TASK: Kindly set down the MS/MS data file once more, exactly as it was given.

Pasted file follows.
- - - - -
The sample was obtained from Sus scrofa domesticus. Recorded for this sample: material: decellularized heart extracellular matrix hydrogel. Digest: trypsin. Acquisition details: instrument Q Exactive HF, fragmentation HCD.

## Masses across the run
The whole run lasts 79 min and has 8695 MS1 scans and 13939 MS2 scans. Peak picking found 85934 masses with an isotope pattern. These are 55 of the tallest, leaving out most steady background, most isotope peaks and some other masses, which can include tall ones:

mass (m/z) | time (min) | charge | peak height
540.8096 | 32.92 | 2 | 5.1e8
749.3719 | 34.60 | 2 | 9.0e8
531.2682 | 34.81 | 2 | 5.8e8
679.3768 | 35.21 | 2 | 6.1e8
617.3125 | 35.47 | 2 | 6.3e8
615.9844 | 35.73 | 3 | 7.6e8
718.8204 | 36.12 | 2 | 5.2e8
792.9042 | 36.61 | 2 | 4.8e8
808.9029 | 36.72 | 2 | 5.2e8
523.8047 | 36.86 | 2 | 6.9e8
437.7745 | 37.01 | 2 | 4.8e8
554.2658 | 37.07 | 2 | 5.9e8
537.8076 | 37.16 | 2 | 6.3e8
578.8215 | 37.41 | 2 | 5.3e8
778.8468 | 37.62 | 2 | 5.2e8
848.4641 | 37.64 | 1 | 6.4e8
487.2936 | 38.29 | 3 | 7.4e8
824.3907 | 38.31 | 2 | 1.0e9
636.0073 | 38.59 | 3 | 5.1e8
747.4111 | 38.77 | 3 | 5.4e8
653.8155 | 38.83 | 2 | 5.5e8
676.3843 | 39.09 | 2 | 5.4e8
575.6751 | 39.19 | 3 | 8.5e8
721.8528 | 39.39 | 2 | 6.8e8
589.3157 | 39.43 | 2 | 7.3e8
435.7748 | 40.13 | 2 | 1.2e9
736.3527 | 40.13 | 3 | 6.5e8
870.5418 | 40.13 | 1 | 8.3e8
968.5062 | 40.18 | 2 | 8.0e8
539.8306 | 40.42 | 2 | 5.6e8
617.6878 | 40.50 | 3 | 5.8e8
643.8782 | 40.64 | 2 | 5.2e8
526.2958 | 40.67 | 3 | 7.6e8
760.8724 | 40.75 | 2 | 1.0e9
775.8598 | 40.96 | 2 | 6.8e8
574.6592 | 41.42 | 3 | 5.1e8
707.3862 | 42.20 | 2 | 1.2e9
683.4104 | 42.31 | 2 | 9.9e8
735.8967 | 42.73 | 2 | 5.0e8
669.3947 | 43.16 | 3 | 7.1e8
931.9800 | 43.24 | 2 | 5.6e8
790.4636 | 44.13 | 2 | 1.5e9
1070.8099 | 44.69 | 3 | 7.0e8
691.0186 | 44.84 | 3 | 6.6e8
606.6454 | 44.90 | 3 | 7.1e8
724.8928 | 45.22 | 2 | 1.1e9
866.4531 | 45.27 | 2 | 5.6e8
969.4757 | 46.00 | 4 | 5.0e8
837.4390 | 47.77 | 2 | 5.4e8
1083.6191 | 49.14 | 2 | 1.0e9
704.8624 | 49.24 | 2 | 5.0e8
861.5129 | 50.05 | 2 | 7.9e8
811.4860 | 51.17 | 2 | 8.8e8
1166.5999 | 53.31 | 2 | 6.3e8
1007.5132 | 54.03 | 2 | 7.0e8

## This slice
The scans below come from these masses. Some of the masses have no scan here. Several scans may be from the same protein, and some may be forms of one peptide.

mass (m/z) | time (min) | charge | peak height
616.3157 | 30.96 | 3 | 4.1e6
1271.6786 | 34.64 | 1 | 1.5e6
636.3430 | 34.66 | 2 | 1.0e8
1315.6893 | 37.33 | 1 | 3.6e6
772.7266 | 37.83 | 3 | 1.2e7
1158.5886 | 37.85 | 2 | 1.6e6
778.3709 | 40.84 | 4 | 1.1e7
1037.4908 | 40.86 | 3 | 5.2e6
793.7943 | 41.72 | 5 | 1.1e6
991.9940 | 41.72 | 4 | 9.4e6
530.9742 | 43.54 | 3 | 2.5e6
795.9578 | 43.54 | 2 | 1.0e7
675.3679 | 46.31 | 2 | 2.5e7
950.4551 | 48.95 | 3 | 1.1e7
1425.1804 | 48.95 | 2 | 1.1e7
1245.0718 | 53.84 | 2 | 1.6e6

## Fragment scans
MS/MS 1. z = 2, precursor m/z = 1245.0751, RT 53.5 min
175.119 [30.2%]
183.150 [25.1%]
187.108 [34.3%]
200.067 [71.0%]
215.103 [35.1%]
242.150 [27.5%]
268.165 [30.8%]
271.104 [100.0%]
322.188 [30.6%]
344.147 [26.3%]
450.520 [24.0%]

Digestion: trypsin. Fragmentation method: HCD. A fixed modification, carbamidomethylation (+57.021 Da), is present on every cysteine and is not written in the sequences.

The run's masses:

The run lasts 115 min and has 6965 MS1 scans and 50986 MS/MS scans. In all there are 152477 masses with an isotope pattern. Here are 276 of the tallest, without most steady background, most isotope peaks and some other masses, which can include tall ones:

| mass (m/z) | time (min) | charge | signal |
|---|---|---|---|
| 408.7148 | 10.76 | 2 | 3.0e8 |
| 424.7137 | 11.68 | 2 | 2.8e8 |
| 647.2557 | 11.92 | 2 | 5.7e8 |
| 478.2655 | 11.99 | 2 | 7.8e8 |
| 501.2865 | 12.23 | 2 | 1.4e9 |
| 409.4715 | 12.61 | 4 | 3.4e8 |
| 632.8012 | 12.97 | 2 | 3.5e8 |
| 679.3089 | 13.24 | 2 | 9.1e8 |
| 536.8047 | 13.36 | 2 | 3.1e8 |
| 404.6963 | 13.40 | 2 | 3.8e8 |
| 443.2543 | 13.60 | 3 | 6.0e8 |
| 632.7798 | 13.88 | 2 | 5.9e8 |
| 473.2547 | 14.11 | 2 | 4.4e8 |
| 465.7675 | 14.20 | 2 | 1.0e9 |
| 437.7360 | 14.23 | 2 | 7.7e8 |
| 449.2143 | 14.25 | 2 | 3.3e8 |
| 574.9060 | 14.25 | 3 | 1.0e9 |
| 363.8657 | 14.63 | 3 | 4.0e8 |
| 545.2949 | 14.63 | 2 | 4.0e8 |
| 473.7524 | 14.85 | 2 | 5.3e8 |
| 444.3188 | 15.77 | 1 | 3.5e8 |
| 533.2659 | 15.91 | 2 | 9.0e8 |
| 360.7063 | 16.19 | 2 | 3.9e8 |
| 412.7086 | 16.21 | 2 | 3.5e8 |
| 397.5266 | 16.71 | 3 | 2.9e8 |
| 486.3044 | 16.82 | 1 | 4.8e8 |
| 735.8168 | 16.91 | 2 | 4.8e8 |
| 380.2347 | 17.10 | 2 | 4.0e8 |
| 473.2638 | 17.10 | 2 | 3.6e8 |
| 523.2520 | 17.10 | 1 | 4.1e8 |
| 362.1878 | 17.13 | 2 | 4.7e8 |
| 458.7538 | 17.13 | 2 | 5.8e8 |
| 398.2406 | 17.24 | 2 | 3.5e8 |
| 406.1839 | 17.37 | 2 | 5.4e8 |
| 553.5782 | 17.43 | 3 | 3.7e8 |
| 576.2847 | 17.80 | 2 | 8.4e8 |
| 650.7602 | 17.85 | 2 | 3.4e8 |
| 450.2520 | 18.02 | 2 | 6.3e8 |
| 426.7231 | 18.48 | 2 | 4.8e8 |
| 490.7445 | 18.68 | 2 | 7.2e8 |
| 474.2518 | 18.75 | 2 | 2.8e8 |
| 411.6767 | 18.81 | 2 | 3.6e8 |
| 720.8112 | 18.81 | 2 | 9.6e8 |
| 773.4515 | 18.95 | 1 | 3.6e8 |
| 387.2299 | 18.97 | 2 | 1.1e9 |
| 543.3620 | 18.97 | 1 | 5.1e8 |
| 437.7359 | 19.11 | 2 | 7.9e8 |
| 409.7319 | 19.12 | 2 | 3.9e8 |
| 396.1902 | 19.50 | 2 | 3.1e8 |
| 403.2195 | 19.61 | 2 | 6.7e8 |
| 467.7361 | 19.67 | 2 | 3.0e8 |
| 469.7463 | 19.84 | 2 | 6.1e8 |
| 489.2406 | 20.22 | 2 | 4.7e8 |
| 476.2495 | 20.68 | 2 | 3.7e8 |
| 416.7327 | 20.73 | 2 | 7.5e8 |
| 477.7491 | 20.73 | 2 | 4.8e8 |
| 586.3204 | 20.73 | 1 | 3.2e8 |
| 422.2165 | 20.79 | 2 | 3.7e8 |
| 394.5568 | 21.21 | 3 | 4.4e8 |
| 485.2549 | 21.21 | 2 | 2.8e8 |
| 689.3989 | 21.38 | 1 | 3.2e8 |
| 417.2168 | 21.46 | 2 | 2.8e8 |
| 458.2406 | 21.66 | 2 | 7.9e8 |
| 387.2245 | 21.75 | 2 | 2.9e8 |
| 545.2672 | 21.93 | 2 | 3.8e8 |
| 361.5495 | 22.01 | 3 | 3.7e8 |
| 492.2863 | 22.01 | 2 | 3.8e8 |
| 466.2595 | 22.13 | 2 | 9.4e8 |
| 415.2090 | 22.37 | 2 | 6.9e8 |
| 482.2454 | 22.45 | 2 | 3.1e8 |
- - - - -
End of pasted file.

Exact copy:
The sample was obtained from Sus scrofa domesticus. Recorded for this sample: material: decellularized heart extracellular matrix hydrogel. Digest: trypsin. Acquisition details: instrument Q Exactive HF, fragmentation HCD.

## Masses across the run
The whole run lasts 79 min and has 8695 MS1 scans and 13939 MS2 scans. Peak picking found 85934 masses with an isotope pattern. These are 55 of the tallest, leaving out most steady background, most isotope peaks and some other masses, which can include tall ones:

mass (m/z) | time (min) | charge | peak height
540.8096 | 32.92 | 2 | 5.1e8
749.3719 | 34.60 | 2 | 9.0e8
531.2682 | 34.81 | 2 | 5.8e8
679.3768 | 35.21 | 2 | 6.1e8
617.3125 | 35.47 | 2 | 6.3e8
615.9844 | 35.73 | 3 | 7.6e8
718.8204 | 36.12 | 2 | 5.2e8
792.9042 | 36.61 | 2 | 4.8e8
808.9029 | 36.72 | 2 | 5.2e8
523.8047 | 36.86 | 2 | 6.9e8
437.7745 | 37.01 | 2 | 4.8e8
554.2658 | 37.07 | 2 | 5.9e8
537.8076 | 37.16 | 2 | 6.3e8
578.8215 | 37.41 | 2 | 5.3e8
778.8468 | 37.62 | 2 | 5.2e8
848.4641 | 37.64 | 1 | 6.4e8
487.2936 | 38.29 | 3 | 7.4e8
824.3907 | 38.31 | 2 | 1.0e9
636.0073 | 38.59 | 3 | 5.1e8
747.4111 | 38.77 | 3 | 5.4e8
653.8155 | 38.83 | 2 | 5.5e8
676.3843 | 39.09 | 2 | 5.4e8
575.6751 | 39.19 | 3 | 8.5e8
721.8528 | 39.39 | 2 | 6.8e8
589.3157 | 39.43 | 2 | 7.3e8
435.7748 | 40.13 | 2 | 1.2e9
736.3527 | 40.13 | 3 | 6.5e8
870.5418 | 40.13 | 1 | 8.3e8
968.5062 | 40.18 | 2 | 8.0e8
539.8306 | 40.42 | 2 | 5.6e8
617.6878 | 40.50 | 3 | 5.8e8
643.8782 | 40.64 | 2 | 5.2e8
526.2958 | 40.67 | 3 | 7.6e8
760.8724 | 40.75 | 2 | 1.0e9
775.8598 | 40.96 | 2 | 6.8e8
574.6592 | 41.42 | 3 | 5.1e8
707.3862 | 42.20 | 2 | 1.2e9
683.4104 | 42.31 | 2 | 9.9e8
735.8967 | 42.73 | 2 | 5.0e8
669.3947 | 43.16 | 3 | 7.1e8
931.9800 | 43.24 | 2 | 5.6e8
790.4636 | 44.13 | 2 | 1.5e9
1070.8099 | 44.69 | 3 | 7.0e8
691.0186 | 44.84 | 3 | 6.6e8
606.6454 | 44.90 | 3 | 7.1e8
724.8928 | 45.22 | 2 | 1.1e9
866.4531 | 45.27 | 2 | 5.6e8
969.4757 | 46.00 | 4 | 5.0e8
837.4390 | 47.77 | 2 | 5.4e8
1083.6191 | 49.14 | 2 | 1.0e9
704.8624 | 49.24 | 2 | 5.0e8
861.5129 | 50.05 | 2 | 7.9e8
811.4860 | 51.17 | 2 | 8.8e8
1166.5999 | 53.31 | 2 | 6.3e8
1007.5132 | 54.03 | 2 | 7.0e8

## This slice
The scans below come from these masses. Some of the masses have no scan here. Several scans may be from the same protein, and some may be forms of one peptide.

mass (m/z) | time (min) | charge | peak height
616.3157 | 30.96 | 3 | 4.1e6
1271.6786 | 34.64 | 1 | 1.5e6
636.3430 | 34.66 | 2 | 1.0e8
1315.6893 | 37.33 | 1 | 3.6e6
772.7266 | 37.83 | 3 | 1.2e7
1158.5886 | 37.85 | 2 | 1.6e6
778.3709 | 40.84 | 4 | 1.1e7
1037.4908 | 40.86 | 3 | 5.2e6
793.7943 | 41.72 | 5 | 1.1e6
991.9940 | 41.72 | 4 | 9.4e6
530.9742 | 43.54 | 3 | 2.5e6
795.9578 | 43.54 | 2 | 1.0e7
675.3679 | 46.31 | 2 | 2.5e7
950.4551 | 48.95 | 3 | 1.1e7
1425.1804 | 48.95 | 2 | 1.1e7
1245.0718 | 53.84 | 2 | 1.6e6

## Fragment scans
MS/MS 1. z = 2, precursor m/z = 1245.0751, RT 53.5 min
175.119 [30.2%]
183.150 [25.1%]
187.108 [34.3%]
200.067 [71.0%]
215.103 [35.1%]
242.150 [27.5%]
268.165 [30.8%]
271.104 [100.0%]
322.188 [30.6%]
344.147 [26.3%]
450.520 [24.0%]

Digestion: trypsin. Fragmentation method: HCD. A fixed modification, carbamidomethylation (+57.021 Da), is present on every cysteine and is not written in the sequences.

The run's masses:

The run lasts 115 min and has 6965 MS1 scans and 50986 MS/MS scans. In all there are 152477 masses with an isotope pattern. Here are 276 of the tallest, without most steady background, most isotope peaks and some other masses, which can include tall ones:

| mass (m/z) | time (min) | charge | signal |
|---|---|---|---|
| 408.7148 | 10.76 | 2 | 3.0e8 |
| 424.7137 | 11.68 | 2 | 2.8e8 |
| 647.2557 | 11.92 | 2 | 5.7e8 |
| 478.2655 | 11.99 | 2 | 7.8e8 |
| 501.2865 | 12.23 | 2 | 1.4e9 |
| 409.4715 | 12.61 | 4 | 3.4e8 |
| 632.8012 | 12.97 | 2 | 3.5e8 |
| 679.3089 | 13.24 | 2 | 9.1e8 |
| 536.8047 | 13.36 | 2 | 3.1e8 |
| 404.6963 | 13.40 | 2 | 3.8e8 |
| 443.2543 | 13.60 | 3 | 6.0e8 |
| 632.7798 | 13.88 | 2 | 5.9e8 |
| 473.2547 | 14.11 | 2 | 4.4e8 |
| 465.7675 | 14.20 | 2 | 1.0e9 |
| 437.7360 | 14.23 | 2 | 7.7e8 |
| 449.2143 | 14.25 | 2 | 3.3e8 |
| 574.9060 | 14.25 | 3 | 1.0e9 |
| 363.8657 | 14.63 | 3 | 4.0e8 |
| 545.2949 | 14.63 | 2 | 4.0e8 |
| 473.7524 | 14.85 | 2 | 5.3e8 |
| 444.3188 | 15.77 | 1 | 3.5e8 |
| 533.2659 | 15.91 | 2 | 9.0e8 |
| 360.7063 | 16.19 | 2 | 3.9e8 |
| 412.7086 | 16.21 | 2 | 3.5e8 |
| 397.5266 | 16.71 | 3 | 2.9e8 |
| 486.3044 | 16.82 | 1 | 4.8e8 |
| 735.8168 | 16.91 | 2 | 4.8e8 |
| 380.2347 | 17.10 | 2 | 4.0e8 |
| 473.2638 | 17.10 | 2 | 3.6e8 |
| 523.2520 | 17.10 | 1 | 4.1e8 |
| 362.1878 | 17.13 | 2 | 4.7e8 |
| 458.7538 | 17.13 | 2 | 5.8e8 |
| 398.2406 | 17.24 | 2 | 3.5e8 |
| 406.1839 | 17.37 | 2 | 5.4e8 |
| 553.5782 | 17.43 | 3 | 3.7e8 |
| 576.2847 | 17.80 | 2 | 8.4e8 |
| 650.7602 | 17.85 | 2 | 3.4e8 |
| 450.2520 | 18.02 | 2 | 6.3e8 |
| 426.7231 | 18.48 | 2 | 4.8e8 |
| 490.7445 | 18.68 | 2 | 7.2e8 |
| 474.2518 | 18.75 | 2 | 2.8e8 |
| 411.6767 | 18.81 | 2 | 3.6e8 |
| 720.8112 | 18.81 | 2 | 9.6e8 |
| 773.4515 | 18.95 | 1 | 3.6e8 |
| 387.2299 | 18.97 | 2 | 1.1e9 |
| 543.3620 | 18.97 | 1 | 5.1e8 |
| 437.7359 | 19.11 | 2 | 7.9e8 |
| 409.7319 | 19.12 | 2 | 3.9e8 |
| 396.1902 | 19.50 | 2 | 3.1e8 |
| 403.2195 | 19.61 | 2 | 6.7e8 |
| 467.7361 | 19.67 | 2 | 3.0e8 |
| 469.7463 | 19.84 | 2 | 6.1e8 |
| 489.2406 | 20.22 | 2 | 4.7e8 |
| 476.2495 | 20.68 | 2 | 3.7e8 |
| 416.7327 | 20.73 | 2 | 7.5e8 |
| 477.7491 | 20.73 | 2 | 4.8e8 |
| 586.3204 | 20.73 | 1 | 3.2e8 |
| 422.2165 | 20.79 | 2 | 3.7e8 |
| 394.5568 | 21.21 | 3 | 4.4e8 |
| 485.2549 | 21.21 | 2 | 2.8e8 |
| 689.3989 | 21.38 | 1 | 3.2e8 |
| 417.2168 | 21.46 | 2 | 2.8e8 |
| 458.2406 | 21.66 | 2 | 7.9e8 |
| 387.2245 | 21.75 | 2 | 2.9e8 |
| 545.2672 | 21.93 | 2 | 3.8e8 |
| 361.5495 | 22.01 | 3 | 3.7e8 |
| 492.2863 | 22.01 | 2 | 3.8e8 |
| 466.2595 | 22.13 | 2 | 9.4e8 |
| 415.2090 | 22.37 | 2 | 6.9e8 |
| 482.2454 | 22.45 | 2 | 3.1e8 |